They were murdered by the monster, Ghastog, weren’t they? It’s all right, you don’t have to answer. I can see you nodding. Do you want a tissue? Take a moment. I’ll get some water.

[Musical interlude.]

We’re back with Javor of the North.

Javor, what was the scariest moment of your life?


For me, it was the moment when I realized that Danisa, or Ingund or whoever she really is, was missing. It was at the Roman fort in Dacia. The last time I saw her, she was walking toward the dragon with my great-grandfather’s magical dagger. I did not know, at the time, what she intended to do with it. Now, of course, I know she was going to use it to control the dragon and take it to her mother. But all I knew at the time was that she was walking into danger. I thought she was going to try to kill the dragon! And she was holding it all wrong. Girls. They have no idea, do they?


And then later, I realized she was gone. After the dragon flew off, I mean. I looked all over the fort for her, and could not find her anywhere. I thought the dragon took her, along with that silly village girl, Veca. You can imagine how I felt!

As a child, what did you want to be when you grew up?

I thought I’d be a farmer, like my father. I had no idea there was any other kind of life.

What is your favorite meal?


Wild boar with mushrooms, and fresh bread. And good wine from Italy.

If you could apologize to someone in your past, who would it be?

It would be Photius, for doubting him. He told me so many stories. I never listened. I thought they were boring! But now I realize how he was trying to warn me, warn all of us, about the many things that are changing the world.

Who should play you in a film?

What’s a “film”?

Morning person? Or night person? How do you know?


Morning. I like to sleep at night. In the day, I can climb trees and see far.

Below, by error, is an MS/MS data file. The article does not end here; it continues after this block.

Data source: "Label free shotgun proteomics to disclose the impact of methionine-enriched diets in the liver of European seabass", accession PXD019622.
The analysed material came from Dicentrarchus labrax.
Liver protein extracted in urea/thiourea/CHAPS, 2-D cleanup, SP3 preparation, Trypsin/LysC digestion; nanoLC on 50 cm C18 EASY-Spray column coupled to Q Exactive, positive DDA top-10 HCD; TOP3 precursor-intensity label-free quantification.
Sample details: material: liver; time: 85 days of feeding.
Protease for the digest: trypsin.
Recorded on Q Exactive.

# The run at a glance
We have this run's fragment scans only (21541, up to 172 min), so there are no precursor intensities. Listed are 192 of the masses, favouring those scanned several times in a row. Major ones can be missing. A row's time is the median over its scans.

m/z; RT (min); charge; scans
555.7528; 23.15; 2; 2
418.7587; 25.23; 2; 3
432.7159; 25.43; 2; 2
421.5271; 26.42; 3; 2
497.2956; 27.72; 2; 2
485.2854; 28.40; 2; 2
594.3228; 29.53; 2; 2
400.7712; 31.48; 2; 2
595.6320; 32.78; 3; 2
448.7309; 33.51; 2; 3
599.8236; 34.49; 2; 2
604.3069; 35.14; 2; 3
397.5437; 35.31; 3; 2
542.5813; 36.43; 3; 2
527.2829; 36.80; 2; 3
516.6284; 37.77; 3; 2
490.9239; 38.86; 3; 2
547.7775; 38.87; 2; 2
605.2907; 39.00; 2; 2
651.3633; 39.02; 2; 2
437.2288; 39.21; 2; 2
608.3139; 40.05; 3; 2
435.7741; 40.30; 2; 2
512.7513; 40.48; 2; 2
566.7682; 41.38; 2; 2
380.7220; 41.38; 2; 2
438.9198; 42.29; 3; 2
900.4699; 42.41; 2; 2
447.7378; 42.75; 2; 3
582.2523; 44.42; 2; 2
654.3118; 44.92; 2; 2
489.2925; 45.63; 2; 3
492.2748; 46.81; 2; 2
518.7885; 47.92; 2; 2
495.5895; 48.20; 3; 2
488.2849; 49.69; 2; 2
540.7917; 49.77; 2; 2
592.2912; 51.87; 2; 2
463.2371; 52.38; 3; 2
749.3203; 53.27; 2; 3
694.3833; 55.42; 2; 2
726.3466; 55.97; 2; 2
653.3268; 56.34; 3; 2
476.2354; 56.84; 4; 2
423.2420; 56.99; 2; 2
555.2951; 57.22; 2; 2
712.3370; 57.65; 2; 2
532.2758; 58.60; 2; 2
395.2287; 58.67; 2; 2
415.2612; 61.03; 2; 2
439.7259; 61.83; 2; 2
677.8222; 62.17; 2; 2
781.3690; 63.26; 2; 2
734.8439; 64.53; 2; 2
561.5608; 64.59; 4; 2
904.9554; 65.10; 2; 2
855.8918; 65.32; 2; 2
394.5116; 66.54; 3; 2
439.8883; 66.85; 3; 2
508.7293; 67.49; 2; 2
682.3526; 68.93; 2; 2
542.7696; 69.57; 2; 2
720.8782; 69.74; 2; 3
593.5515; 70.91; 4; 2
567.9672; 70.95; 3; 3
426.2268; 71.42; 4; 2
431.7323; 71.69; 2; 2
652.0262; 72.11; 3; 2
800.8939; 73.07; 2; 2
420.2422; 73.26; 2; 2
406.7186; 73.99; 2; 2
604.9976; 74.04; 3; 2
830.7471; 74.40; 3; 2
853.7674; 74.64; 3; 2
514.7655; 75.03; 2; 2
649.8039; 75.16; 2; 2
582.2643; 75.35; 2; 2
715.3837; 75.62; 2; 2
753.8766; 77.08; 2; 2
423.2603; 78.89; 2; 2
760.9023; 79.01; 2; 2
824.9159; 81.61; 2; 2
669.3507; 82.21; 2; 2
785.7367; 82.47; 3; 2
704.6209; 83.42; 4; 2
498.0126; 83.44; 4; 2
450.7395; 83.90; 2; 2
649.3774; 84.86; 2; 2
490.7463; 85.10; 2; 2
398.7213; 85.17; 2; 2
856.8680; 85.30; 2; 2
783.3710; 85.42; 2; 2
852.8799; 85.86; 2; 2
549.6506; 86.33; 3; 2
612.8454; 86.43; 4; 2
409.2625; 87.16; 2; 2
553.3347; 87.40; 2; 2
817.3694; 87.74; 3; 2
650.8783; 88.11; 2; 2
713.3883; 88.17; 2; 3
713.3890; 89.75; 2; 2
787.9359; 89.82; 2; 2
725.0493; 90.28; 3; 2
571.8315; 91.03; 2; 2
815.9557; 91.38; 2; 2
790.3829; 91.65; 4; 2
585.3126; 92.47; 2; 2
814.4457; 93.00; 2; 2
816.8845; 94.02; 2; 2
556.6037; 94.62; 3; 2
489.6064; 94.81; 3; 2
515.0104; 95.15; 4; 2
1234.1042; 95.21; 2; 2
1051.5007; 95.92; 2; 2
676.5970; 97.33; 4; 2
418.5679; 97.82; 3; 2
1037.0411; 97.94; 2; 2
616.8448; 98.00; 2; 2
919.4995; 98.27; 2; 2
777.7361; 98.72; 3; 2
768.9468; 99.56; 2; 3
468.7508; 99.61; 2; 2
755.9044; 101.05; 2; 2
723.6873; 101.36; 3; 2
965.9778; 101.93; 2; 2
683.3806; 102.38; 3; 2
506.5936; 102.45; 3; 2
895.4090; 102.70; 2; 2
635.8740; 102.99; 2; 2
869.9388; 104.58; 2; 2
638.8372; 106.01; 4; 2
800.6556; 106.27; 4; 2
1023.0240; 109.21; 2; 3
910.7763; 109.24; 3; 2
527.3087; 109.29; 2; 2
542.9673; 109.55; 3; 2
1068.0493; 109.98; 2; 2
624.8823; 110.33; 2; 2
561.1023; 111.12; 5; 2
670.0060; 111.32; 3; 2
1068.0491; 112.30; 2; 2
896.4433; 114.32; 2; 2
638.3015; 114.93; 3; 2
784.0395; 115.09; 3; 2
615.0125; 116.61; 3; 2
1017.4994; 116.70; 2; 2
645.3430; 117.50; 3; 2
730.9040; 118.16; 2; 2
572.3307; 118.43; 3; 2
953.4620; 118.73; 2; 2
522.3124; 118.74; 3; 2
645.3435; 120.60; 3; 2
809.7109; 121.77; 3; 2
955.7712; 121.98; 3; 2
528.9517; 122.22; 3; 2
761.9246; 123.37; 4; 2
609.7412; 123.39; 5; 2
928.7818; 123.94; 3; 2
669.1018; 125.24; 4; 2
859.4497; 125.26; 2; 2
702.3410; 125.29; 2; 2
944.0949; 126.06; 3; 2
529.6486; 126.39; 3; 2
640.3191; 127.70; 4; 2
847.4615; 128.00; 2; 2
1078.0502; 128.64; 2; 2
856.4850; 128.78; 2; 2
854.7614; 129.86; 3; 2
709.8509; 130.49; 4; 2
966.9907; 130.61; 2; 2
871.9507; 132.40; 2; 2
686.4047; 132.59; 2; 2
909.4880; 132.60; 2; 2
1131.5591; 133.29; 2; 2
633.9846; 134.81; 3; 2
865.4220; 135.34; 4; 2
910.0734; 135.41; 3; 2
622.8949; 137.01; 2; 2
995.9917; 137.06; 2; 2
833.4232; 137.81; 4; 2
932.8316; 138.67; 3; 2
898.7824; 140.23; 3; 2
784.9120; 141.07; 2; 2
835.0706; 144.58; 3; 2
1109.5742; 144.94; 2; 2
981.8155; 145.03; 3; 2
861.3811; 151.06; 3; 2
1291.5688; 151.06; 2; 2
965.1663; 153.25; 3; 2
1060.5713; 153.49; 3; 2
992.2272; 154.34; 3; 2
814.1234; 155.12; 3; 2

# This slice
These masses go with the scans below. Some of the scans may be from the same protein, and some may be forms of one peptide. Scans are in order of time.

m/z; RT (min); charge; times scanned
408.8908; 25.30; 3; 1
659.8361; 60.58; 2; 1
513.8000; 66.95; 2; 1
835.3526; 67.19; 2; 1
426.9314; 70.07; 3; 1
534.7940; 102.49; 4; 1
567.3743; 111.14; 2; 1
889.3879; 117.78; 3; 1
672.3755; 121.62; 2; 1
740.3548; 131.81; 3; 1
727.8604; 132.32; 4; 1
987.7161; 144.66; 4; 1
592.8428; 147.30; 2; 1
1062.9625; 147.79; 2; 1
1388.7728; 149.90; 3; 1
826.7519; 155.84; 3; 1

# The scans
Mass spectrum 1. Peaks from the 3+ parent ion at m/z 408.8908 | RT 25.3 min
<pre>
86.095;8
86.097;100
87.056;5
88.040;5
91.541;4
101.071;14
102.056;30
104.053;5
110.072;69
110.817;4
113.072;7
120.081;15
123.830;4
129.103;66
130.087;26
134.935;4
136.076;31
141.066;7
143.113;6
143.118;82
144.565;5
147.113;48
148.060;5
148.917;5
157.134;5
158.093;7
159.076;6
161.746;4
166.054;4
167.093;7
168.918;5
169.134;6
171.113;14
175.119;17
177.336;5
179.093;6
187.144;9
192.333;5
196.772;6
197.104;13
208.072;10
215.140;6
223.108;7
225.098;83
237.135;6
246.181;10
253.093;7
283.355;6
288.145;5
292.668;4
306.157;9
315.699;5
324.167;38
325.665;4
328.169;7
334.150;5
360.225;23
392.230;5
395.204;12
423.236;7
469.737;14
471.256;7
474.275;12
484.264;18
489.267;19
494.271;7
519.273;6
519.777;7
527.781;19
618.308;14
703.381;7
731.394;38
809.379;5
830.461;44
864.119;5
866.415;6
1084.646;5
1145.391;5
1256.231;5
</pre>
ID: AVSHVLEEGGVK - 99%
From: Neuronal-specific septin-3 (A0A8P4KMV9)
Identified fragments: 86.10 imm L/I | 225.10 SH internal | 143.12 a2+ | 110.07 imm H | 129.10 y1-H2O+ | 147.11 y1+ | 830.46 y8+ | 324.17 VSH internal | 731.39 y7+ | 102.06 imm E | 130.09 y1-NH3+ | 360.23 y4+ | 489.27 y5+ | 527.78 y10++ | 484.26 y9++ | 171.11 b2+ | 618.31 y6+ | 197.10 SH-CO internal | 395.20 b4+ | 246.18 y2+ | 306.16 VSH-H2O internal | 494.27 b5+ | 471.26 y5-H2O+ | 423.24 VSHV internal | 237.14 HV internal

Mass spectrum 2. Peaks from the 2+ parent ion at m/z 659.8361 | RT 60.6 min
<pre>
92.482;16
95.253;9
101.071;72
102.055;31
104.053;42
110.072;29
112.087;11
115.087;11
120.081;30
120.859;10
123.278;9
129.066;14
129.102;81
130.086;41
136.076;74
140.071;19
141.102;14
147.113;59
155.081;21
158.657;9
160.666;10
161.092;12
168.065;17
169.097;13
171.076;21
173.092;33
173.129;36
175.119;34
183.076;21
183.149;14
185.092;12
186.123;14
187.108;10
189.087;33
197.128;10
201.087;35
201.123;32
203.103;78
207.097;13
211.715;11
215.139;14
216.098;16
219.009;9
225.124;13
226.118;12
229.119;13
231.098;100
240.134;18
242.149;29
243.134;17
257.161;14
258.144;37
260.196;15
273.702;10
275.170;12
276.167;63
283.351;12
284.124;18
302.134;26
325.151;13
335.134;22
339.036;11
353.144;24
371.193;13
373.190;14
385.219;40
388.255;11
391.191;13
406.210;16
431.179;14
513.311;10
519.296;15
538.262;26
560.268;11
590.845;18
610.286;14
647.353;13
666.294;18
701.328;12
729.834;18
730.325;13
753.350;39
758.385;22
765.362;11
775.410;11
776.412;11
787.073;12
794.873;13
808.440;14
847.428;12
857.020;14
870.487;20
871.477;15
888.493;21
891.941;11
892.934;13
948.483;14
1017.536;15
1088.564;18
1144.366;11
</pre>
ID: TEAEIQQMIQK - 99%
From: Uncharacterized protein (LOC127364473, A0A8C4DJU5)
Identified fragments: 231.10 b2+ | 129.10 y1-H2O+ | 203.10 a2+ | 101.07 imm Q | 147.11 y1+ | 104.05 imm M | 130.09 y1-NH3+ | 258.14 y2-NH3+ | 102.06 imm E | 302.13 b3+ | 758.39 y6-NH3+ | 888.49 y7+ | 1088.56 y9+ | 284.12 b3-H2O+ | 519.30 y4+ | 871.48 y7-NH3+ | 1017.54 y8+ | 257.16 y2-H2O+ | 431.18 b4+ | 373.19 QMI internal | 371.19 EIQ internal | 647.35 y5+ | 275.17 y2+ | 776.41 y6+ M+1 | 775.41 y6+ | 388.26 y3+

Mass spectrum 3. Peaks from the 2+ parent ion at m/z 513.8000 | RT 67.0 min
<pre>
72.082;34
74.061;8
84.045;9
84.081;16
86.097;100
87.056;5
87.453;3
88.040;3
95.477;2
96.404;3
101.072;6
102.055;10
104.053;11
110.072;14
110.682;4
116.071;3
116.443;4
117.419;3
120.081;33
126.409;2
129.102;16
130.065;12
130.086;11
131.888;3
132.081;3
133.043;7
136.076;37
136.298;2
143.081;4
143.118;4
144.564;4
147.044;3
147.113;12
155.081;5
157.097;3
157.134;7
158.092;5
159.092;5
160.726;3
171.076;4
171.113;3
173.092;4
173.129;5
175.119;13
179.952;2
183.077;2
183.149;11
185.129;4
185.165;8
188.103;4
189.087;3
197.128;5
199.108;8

What would we find under your bed?


Mostly useless stuff that I don’t need. Or maybe some dirty socks.



Tell us about your favorite restaurant.

 

I like Yosef’s mother’s place in the Hebraica in Constantinople. That’s the Jewish district. The food there is wonderful. They have the best bread! Better than the Romans’. And they know how to use spices well. Not too hot, but great combinations of flavours.
Yosef’s mother is the best of them all. That’s why I love to visit. That, and the place next door makes beer. I like it much better than the sour wine they drink in Constantinople.

If I came to visit early in the morning would you impress me as being more like a chirpy bird or a grumpy bear?

Grumpy bear, unless you have something good to eat!

Do your friends think you are an introvert or an extravert? Why?

They think I live in my own world. But I think they don’t live in the real world. So many people refuse to see what’s plain in front of them! In my village, people talk about spirits that make the grain grow. But if you ask, no one has ever seen a spirit!

Here in Constantinople, people go to Church and argue about things that happened hundreds of years ago as if they were there! Or they riot about the difference between the nature of God. But they, too, have never actually seen God, or an angel. And then they’ll tell me that the things that I’ve seen and felt are not real. So who’s the introvert, and who’s in the real world?

I say, if you want to convince me about something that sounds incredible, show me some concrete evidence!

Do you have any special routines or rituals?

I don’t like rituals. I like to do things that make sense. A ritual means you do something over and over, no matter what the circumstances, even if following the ritual would be dangerous. I don’t do that.

What is something people would be surprised to know about you?

I can usually tell what the weather will be the next day. For example, in the evening, if the wind is from the east, you know the weather’s going to change by the morning. Usually for the worse.

Is there a piece of advice that you have received that has really stuck with you? If so, what was it?

People are always giving me advice, and I don’t pay much attention. But my father once said I should always think for myself. So I guess that’s one bit of advice I’ve followed.

So, what’s next for Javor from the North?

I don’t know. I cannot predict the future. And you know what? No matter what all those mystics say, I don’t think anyone really can.




Scott Bury is a journalist, editor and writer living in Ottawa, Canada. He has written for magazines and newspapers in Canada, the US, UK and Australia, including Macworld, the Ottawa Citizen,the Financial Post, Marketing, Canadian Printer, Applied Arts, Workplace and others.

In his blog, Written Words, he writes book reviews, writing tips and opinions on anything related to communication.